This is the story of an unstable man named Josh Norman, played by Zachary Quinto. He’s plagued with hallucinations of his brother, Craig (Hamm), who mistreated him when they were younger… or so Josh thinks. Craig, now a famous actor who Josh believes is morphing into other people, mocking and following him, actually takes care of Josh by sending him money, money that always purchases drugs for Josh that a therapist prescribes but doesn’t necessarily get Josh the true help he needs. What he needs is family and to be seen and loved; to know he’s seen and loved. I had many problems with this film, first of which is that with the amount of talent working on it, these actors should have been used better. They were great, don’t get me wrong, but the film they’re in leads you on a road to nowhere.
It opens on an owl watching an aardvark. Okay. That’s a metaphor for brothers Craig and Josh and you’re curious but, more to the point, it starts with such promise, however, by the time you’re halfway through Aardvark, you realize it isn’t going anywhere and your original thought of giving up on it fifteen minutes ago, should have been listened to. I assumed, by looking at the cast, that this was going to be quite good. I generally do approve of everything Hamm, Quinto and Jenny Slate, (who plays Emily, a therapist Josh starts going to) work on. I can’t say that’s the case with this movie. I had hoped it would be a hit, especially for Slate, as I respect her work so much that I’d like to see her continue to get larger roles but this movie might have been the one for her to skip… for them all to skip.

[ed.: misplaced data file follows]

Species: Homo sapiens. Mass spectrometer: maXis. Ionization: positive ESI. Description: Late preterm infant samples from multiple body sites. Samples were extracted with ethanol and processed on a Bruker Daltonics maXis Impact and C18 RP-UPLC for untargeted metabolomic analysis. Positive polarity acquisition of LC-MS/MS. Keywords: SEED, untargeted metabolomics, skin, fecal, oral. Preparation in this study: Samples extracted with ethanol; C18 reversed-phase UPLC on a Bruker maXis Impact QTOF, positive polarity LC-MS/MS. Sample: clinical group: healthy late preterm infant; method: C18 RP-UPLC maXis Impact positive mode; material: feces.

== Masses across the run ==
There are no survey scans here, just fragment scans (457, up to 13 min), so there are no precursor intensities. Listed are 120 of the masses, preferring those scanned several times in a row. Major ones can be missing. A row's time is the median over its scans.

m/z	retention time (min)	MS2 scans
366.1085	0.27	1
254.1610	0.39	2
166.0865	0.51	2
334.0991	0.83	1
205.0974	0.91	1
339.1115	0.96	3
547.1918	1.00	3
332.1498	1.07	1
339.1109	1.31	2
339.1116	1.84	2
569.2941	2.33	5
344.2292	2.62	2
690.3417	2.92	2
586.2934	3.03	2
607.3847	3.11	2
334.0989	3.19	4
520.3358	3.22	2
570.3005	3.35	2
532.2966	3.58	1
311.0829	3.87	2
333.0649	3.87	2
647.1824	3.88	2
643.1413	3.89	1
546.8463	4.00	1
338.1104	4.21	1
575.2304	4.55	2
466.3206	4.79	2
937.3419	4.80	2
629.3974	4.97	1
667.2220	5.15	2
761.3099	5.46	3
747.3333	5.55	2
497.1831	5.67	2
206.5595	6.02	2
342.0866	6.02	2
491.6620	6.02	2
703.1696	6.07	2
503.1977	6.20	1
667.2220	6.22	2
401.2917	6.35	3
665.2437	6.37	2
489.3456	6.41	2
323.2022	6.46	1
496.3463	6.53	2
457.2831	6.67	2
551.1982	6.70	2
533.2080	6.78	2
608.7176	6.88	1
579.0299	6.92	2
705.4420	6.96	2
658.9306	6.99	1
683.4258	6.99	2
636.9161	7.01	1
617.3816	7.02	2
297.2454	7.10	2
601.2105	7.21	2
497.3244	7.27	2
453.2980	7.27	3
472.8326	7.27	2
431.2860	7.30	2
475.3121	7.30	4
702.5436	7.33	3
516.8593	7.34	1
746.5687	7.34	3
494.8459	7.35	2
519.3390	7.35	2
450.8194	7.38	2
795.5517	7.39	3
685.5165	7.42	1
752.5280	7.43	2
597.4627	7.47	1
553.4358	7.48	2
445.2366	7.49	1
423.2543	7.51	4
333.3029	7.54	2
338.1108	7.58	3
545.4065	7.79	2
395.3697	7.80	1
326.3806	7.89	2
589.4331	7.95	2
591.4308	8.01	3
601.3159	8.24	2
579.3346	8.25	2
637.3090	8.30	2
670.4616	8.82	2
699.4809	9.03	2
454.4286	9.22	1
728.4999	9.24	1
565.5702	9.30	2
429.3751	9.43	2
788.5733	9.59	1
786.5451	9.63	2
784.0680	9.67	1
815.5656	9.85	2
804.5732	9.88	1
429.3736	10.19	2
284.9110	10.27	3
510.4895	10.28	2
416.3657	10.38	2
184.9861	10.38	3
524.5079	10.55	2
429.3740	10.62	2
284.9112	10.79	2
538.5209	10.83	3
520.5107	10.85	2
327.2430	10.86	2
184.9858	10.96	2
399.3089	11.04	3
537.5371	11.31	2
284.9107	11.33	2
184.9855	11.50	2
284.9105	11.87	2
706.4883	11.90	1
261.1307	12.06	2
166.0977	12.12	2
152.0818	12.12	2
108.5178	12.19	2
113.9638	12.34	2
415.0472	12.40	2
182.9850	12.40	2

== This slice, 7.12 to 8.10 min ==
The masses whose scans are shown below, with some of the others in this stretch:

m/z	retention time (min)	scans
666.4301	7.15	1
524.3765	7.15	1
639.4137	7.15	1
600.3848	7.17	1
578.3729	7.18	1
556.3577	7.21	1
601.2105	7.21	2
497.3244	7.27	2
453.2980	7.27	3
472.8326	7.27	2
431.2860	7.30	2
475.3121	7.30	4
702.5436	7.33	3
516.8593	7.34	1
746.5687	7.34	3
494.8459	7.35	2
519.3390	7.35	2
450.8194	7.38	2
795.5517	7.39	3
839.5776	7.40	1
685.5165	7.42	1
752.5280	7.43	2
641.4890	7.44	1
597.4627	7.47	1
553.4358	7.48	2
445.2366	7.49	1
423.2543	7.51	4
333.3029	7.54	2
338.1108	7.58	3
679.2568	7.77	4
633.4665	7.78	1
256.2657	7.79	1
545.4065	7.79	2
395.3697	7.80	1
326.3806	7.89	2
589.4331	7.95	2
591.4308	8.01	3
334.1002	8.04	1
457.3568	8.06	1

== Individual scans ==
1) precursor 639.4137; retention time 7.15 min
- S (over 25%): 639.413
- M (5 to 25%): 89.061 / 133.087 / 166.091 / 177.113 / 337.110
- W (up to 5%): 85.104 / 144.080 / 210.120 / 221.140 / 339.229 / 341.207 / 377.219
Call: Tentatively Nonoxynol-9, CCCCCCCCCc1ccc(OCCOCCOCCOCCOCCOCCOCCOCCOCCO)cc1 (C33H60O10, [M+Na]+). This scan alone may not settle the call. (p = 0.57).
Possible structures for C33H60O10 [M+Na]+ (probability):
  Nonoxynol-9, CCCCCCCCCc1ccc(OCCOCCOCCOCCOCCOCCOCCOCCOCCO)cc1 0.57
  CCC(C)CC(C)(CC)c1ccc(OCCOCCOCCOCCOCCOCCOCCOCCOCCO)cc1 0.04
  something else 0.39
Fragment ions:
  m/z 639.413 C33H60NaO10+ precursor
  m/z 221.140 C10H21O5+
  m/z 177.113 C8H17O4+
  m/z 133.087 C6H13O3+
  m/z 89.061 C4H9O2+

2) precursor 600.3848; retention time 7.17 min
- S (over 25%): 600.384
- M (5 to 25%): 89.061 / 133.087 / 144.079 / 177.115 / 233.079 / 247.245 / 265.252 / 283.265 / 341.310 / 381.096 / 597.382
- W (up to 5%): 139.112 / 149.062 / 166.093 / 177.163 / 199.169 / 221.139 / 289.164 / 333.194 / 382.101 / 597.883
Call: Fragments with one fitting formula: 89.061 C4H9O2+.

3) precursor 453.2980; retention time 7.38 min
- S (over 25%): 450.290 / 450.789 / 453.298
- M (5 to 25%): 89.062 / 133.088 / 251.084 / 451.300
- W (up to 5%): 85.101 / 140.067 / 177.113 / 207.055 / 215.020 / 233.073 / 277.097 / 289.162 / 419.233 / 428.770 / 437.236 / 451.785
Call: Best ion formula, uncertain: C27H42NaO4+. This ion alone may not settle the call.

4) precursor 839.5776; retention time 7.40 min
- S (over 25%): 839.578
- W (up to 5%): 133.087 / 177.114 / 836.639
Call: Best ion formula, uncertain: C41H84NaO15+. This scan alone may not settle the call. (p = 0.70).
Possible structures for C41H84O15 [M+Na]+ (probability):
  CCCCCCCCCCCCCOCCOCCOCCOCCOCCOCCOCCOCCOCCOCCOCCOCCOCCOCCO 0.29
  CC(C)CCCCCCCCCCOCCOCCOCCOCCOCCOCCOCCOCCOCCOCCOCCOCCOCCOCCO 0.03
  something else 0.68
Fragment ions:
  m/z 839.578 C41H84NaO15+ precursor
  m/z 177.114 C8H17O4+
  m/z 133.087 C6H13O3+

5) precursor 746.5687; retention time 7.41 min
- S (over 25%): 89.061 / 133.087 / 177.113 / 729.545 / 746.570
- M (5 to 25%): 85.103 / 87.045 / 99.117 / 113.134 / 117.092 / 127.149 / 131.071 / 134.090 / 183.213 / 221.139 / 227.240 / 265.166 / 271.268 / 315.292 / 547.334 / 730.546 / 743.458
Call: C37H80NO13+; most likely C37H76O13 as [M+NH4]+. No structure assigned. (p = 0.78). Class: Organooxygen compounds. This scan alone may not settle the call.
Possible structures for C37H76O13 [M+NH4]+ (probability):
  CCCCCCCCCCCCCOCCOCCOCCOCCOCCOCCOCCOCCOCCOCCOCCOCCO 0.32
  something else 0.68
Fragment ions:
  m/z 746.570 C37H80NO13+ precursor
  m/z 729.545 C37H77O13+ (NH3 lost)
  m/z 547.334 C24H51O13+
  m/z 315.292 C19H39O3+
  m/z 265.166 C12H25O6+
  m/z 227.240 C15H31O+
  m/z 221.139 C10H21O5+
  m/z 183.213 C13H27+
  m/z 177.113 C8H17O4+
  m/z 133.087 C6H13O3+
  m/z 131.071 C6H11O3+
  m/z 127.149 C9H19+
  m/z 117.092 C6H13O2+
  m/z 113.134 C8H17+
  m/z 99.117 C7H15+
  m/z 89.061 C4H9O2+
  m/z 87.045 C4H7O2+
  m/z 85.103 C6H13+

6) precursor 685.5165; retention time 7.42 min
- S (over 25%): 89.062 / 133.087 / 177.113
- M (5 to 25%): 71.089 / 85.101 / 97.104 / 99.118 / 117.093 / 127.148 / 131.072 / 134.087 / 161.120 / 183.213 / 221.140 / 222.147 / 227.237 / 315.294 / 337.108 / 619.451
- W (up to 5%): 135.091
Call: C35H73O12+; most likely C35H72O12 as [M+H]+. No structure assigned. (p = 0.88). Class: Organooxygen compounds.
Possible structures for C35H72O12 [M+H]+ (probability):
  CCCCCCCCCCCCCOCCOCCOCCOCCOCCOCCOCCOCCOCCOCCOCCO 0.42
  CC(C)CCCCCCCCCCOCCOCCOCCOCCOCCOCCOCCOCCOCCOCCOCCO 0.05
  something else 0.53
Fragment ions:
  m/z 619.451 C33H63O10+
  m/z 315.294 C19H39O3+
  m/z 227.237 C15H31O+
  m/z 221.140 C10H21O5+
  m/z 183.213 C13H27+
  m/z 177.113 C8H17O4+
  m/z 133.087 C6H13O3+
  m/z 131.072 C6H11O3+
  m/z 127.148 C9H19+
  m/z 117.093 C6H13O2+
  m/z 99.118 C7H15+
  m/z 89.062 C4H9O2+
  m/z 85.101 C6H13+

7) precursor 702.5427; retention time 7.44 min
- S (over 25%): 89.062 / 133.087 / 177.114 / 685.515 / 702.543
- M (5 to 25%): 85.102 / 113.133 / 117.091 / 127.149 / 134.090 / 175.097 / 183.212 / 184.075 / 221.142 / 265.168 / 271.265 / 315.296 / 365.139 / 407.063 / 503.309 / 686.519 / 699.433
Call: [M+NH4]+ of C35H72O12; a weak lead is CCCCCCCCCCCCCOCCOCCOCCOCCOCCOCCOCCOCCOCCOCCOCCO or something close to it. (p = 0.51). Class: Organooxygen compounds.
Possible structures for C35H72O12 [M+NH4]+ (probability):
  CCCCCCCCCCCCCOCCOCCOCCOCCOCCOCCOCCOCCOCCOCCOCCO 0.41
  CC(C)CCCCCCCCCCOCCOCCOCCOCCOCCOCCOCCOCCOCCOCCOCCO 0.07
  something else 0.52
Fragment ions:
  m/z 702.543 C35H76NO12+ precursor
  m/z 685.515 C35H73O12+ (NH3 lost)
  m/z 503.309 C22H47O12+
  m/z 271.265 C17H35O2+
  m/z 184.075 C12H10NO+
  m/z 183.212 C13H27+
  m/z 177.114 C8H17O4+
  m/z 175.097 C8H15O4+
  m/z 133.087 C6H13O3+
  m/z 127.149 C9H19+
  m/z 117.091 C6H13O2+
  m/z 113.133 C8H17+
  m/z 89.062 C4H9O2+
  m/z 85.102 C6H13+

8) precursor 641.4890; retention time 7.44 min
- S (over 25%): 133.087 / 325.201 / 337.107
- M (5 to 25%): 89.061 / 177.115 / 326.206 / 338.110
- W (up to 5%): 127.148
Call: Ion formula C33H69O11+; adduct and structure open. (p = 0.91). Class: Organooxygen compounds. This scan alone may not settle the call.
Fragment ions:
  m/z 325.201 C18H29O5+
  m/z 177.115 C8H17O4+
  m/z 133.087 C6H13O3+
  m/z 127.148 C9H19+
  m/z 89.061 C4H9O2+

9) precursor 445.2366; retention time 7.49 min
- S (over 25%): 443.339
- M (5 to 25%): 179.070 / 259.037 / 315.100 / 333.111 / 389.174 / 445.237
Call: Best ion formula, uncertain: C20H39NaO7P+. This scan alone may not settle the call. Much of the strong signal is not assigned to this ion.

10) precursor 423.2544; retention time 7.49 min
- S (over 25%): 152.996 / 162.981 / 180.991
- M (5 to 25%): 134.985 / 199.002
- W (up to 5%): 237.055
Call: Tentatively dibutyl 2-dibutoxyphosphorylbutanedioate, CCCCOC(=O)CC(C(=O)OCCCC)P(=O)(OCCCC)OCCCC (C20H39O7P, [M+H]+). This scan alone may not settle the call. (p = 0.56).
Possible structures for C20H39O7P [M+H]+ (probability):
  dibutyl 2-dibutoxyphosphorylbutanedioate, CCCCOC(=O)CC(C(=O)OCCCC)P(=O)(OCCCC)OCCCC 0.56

Enjoying the tone of the film in the beginning, you do like the characters and build a relationship with them but, unfortunately, the narrative between Emily and her patient becomes strained and consequently hard to believe. Director Brian Shoaf creates reasons for you to like Emily and then gives you all the reasons why you shouldn’t trust her and therefore, the story of Josh being unhinged falls apart to a degree.
Emily and Craig meet and she starts to speak on behalf of Craig to Josh and vice versa but she also falls for Craig. Maybe Josh just needs a new doctor? Eventually, you can’t help but wonder if the paranoid man is being gaslighted by everyone around him. Not that this would be remotely possible but is everyone around him in on it? His rich brother could be paying people to make him crazy.
The thought will cross your mind as the muddied script doesn’t get to the point until you’ve already checked out. Even when he meets Hannah (Vand) you wonder if this person really exists. That can be vaguely intriguing as he truly is under the impression his brother can transform himself to be anybody he wants but when the storyline provides you with hope, it then tears everything back down, trying to be a crafty love story but falling short of leading you to believe it’ll win you over in the end.
Perhaps this would have been better with some time to focus on which genre the script wanted to truly be. It’s frustrating as an audience member watching the filmmaker searching for the true voice of the film. The director needed to lead us. It isn’t good if he’s conflicted and this film was all over the place.
*Opens Exclusively at Harkins Shea 14